Purdue College of Agriculture Dean Jay Akridge saw the handwriting on the wall last summer. Federal funds for Extension were being cut, and will likely be cut more. To maintain the Purdue Agriculture program at the level Hoosiers expect, he sought extra money from the state legislature in the 2013 session, not necessarily to replace funds that might be lost, but to bolster initiatives that couldn't be done without aid from somewhere, and it wouldn't be coming from Washington, D.C.
Bob Kraft, lobbyist for Indiana Farm Bureau, Inc., says that while Purdue Agriculture didn't get everything it asked for, as is how the politics game is played, it did fare pretty well.
Akridge agrees. "I am very excited about the state's investment in our programs," he said in an exclusive statement for Indiana Prairie Farmer. "My thanks to PCARET advocates and all our friends outside the college who wrote letters can made calls on our behalf.
"I will look forward to sharing how we invest these funds to help move Indiana agriculture forward."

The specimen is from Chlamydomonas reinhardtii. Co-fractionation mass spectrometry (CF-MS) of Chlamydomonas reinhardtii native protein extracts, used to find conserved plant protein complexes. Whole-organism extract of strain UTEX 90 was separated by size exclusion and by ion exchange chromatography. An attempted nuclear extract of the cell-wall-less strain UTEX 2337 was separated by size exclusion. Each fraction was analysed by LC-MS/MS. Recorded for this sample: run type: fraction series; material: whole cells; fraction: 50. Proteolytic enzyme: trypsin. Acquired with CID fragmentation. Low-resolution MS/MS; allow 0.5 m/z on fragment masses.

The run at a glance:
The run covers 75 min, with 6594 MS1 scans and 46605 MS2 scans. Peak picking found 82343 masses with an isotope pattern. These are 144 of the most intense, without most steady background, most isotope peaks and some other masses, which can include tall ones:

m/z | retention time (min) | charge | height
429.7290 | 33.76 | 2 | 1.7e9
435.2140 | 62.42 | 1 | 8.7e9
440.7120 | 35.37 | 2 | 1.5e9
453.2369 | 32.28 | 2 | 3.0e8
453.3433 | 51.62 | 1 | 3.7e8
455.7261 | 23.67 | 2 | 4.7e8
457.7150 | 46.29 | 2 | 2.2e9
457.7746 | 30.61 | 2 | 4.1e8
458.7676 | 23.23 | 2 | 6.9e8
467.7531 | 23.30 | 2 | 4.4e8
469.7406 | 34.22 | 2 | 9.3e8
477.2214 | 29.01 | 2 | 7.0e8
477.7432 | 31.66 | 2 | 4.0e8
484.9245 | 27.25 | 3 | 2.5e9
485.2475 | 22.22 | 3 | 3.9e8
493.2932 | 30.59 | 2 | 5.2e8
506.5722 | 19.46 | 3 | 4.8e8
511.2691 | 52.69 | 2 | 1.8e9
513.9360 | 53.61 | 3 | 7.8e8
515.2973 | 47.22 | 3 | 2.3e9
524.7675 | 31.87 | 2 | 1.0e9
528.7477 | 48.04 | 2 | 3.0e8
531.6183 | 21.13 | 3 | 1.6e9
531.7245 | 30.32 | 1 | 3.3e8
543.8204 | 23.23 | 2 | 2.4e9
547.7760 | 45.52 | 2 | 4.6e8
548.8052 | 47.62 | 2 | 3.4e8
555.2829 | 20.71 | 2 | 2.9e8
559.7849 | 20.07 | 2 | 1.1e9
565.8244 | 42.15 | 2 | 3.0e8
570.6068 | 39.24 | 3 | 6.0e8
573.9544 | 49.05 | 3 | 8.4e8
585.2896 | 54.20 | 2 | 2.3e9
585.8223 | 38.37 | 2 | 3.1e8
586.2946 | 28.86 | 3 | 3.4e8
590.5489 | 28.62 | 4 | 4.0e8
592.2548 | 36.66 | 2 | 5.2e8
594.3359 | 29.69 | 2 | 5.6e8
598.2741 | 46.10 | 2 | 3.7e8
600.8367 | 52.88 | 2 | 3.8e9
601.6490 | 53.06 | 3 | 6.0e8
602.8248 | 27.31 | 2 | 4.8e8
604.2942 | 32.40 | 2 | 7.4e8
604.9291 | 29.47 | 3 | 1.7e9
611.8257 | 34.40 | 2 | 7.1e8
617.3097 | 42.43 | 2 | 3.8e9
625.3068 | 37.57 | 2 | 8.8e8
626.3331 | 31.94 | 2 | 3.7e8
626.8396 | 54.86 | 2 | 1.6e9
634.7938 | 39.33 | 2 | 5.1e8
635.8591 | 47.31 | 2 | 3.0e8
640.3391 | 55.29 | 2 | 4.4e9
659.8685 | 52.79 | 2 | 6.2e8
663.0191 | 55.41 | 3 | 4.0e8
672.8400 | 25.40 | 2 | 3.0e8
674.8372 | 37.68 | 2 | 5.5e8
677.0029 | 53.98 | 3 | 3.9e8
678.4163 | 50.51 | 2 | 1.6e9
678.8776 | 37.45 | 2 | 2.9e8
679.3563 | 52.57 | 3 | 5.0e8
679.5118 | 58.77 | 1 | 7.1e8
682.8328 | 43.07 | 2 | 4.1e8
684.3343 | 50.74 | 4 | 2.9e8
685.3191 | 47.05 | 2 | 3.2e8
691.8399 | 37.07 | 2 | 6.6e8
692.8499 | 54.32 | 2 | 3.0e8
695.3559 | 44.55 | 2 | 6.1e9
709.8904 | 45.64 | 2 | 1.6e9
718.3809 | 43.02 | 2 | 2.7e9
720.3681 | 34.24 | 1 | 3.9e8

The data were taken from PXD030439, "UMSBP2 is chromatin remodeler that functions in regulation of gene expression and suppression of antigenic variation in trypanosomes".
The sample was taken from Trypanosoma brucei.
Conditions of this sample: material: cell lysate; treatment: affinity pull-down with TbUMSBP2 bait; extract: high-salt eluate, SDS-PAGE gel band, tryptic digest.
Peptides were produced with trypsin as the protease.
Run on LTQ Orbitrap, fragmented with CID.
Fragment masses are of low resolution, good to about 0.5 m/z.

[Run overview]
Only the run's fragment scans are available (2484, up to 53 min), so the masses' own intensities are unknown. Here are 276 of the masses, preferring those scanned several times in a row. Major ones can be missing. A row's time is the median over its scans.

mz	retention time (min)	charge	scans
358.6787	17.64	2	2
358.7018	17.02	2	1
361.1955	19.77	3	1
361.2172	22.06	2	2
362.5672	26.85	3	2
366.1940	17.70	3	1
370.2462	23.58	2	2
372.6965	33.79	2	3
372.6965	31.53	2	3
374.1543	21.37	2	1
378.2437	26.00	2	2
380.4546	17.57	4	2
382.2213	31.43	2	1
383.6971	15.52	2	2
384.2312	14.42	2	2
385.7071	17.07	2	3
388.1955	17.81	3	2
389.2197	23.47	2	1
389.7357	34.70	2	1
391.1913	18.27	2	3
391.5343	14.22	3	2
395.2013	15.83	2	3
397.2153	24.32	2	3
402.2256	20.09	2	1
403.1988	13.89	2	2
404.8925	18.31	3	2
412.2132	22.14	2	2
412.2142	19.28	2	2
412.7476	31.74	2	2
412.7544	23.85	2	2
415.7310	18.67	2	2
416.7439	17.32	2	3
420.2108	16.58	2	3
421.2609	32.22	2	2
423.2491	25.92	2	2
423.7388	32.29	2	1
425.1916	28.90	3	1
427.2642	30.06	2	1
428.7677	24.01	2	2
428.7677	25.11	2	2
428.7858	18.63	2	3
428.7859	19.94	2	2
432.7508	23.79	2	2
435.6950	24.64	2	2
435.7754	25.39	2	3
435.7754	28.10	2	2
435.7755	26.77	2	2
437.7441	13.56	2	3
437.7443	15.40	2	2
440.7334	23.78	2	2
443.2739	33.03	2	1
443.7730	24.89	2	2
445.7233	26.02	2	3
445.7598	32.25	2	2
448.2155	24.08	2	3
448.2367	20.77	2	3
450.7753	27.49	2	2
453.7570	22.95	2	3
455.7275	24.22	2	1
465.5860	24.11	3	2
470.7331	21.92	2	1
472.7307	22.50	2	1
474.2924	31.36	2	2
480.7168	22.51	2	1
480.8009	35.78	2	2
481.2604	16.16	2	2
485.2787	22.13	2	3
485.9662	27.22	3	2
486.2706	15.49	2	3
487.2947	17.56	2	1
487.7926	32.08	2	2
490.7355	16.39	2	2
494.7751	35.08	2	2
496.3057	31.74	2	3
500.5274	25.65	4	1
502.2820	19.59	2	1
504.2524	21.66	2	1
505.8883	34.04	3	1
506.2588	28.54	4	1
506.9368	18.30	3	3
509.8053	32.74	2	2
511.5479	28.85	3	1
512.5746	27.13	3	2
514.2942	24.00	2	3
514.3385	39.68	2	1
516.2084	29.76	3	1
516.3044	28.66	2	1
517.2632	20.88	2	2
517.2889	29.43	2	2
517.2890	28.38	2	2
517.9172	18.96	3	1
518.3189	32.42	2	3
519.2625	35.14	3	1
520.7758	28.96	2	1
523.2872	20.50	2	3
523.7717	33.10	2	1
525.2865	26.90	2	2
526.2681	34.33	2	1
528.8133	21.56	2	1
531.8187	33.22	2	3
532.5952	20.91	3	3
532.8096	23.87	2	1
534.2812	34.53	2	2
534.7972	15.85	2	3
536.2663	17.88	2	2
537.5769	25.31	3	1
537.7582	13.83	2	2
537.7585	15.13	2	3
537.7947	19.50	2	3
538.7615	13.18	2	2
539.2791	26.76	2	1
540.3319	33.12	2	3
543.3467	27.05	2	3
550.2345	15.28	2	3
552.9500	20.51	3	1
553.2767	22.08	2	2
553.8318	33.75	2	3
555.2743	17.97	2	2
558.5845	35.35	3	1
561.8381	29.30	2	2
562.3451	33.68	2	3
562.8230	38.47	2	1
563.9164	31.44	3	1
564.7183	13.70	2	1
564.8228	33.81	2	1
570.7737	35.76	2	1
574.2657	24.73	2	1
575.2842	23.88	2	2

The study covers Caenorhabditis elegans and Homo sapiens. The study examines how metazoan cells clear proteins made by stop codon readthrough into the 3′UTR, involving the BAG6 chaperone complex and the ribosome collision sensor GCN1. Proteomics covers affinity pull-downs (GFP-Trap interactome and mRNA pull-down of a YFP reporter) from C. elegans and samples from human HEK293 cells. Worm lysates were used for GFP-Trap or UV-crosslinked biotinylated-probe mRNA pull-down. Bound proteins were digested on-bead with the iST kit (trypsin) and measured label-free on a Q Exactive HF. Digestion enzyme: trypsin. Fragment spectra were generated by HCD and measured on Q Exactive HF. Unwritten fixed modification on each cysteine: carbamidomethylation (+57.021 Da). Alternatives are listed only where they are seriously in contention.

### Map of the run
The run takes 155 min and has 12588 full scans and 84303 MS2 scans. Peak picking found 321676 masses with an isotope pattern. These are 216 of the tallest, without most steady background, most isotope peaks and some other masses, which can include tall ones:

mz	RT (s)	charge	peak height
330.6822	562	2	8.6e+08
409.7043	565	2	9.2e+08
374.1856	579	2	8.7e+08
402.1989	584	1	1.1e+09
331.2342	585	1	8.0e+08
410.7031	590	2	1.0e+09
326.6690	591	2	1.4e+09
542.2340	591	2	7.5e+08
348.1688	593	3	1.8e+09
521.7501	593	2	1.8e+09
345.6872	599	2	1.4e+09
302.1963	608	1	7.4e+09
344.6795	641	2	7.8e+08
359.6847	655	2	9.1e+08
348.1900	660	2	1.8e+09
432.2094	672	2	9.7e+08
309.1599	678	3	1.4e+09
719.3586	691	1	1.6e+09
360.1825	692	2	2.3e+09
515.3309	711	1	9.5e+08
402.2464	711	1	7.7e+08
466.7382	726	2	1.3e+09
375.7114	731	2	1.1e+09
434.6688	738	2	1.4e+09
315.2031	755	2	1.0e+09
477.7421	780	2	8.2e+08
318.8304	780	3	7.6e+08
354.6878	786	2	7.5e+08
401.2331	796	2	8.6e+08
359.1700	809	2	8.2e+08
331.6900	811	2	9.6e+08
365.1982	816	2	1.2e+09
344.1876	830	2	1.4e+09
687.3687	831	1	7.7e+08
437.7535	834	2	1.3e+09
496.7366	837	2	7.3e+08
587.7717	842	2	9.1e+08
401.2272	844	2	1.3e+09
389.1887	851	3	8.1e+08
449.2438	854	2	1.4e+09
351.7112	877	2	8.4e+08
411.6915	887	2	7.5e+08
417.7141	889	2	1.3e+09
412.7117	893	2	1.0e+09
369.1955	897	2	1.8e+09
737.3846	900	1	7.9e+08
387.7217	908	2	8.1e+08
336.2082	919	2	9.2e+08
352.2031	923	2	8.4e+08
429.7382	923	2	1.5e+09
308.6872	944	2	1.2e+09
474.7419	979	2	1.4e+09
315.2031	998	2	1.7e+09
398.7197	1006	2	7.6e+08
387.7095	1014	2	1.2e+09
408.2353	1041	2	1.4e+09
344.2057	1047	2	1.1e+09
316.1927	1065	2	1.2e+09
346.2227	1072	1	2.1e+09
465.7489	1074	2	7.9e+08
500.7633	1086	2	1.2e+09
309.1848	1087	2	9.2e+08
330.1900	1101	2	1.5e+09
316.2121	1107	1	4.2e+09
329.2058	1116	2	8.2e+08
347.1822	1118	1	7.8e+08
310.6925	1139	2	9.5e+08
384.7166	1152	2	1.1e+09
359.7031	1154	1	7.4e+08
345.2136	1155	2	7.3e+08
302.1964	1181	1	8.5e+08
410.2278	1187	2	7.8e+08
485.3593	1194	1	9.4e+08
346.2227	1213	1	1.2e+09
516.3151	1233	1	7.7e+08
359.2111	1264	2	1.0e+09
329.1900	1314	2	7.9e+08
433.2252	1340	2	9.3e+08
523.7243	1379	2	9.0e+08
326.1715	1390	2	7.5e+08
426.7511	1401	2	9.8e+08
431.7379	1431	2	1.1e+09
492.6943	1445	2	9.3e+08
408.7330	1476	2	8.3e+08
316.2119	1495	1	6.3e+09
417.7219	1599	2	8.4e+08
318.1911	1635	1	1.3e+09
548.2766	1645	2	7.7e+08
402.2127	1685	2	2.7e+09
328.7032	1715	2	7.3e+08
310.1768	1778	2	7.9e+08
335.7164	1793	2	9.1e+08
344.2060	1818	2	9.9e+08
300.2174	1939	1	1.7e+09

Specifically, here are requests and action from the legislature that affect Purdue Agriculture directly.
First, a $1.25 million increase for Crossroads/AgSEED money was approved. That means that funding increased 17% to a total of $8,492,325. It's an increase in the recurring line item in the budget for this purpose.
This fund supports research and Extension, such as Purdue Ag Centers across the state, the Plant Disease Diagnostic Lab, honeybee research, plus salaries for campus-based faculty and staff. There will be a specific investment plan for the extra $1.25 million outlined later in the summer, Akridge says.
County Extension received a 3.5% increase in Fiscal Year 2014, and flat funding for Fiscal Year 2015. This line item pays the state portion of county Extension educators' salaries.
Finally, the Animal Disease Diagnostics Laboratory received a million dollars for new equipment in fiscal year 2014, and a 3.5% increase in its budget for Fiscal Year 2015.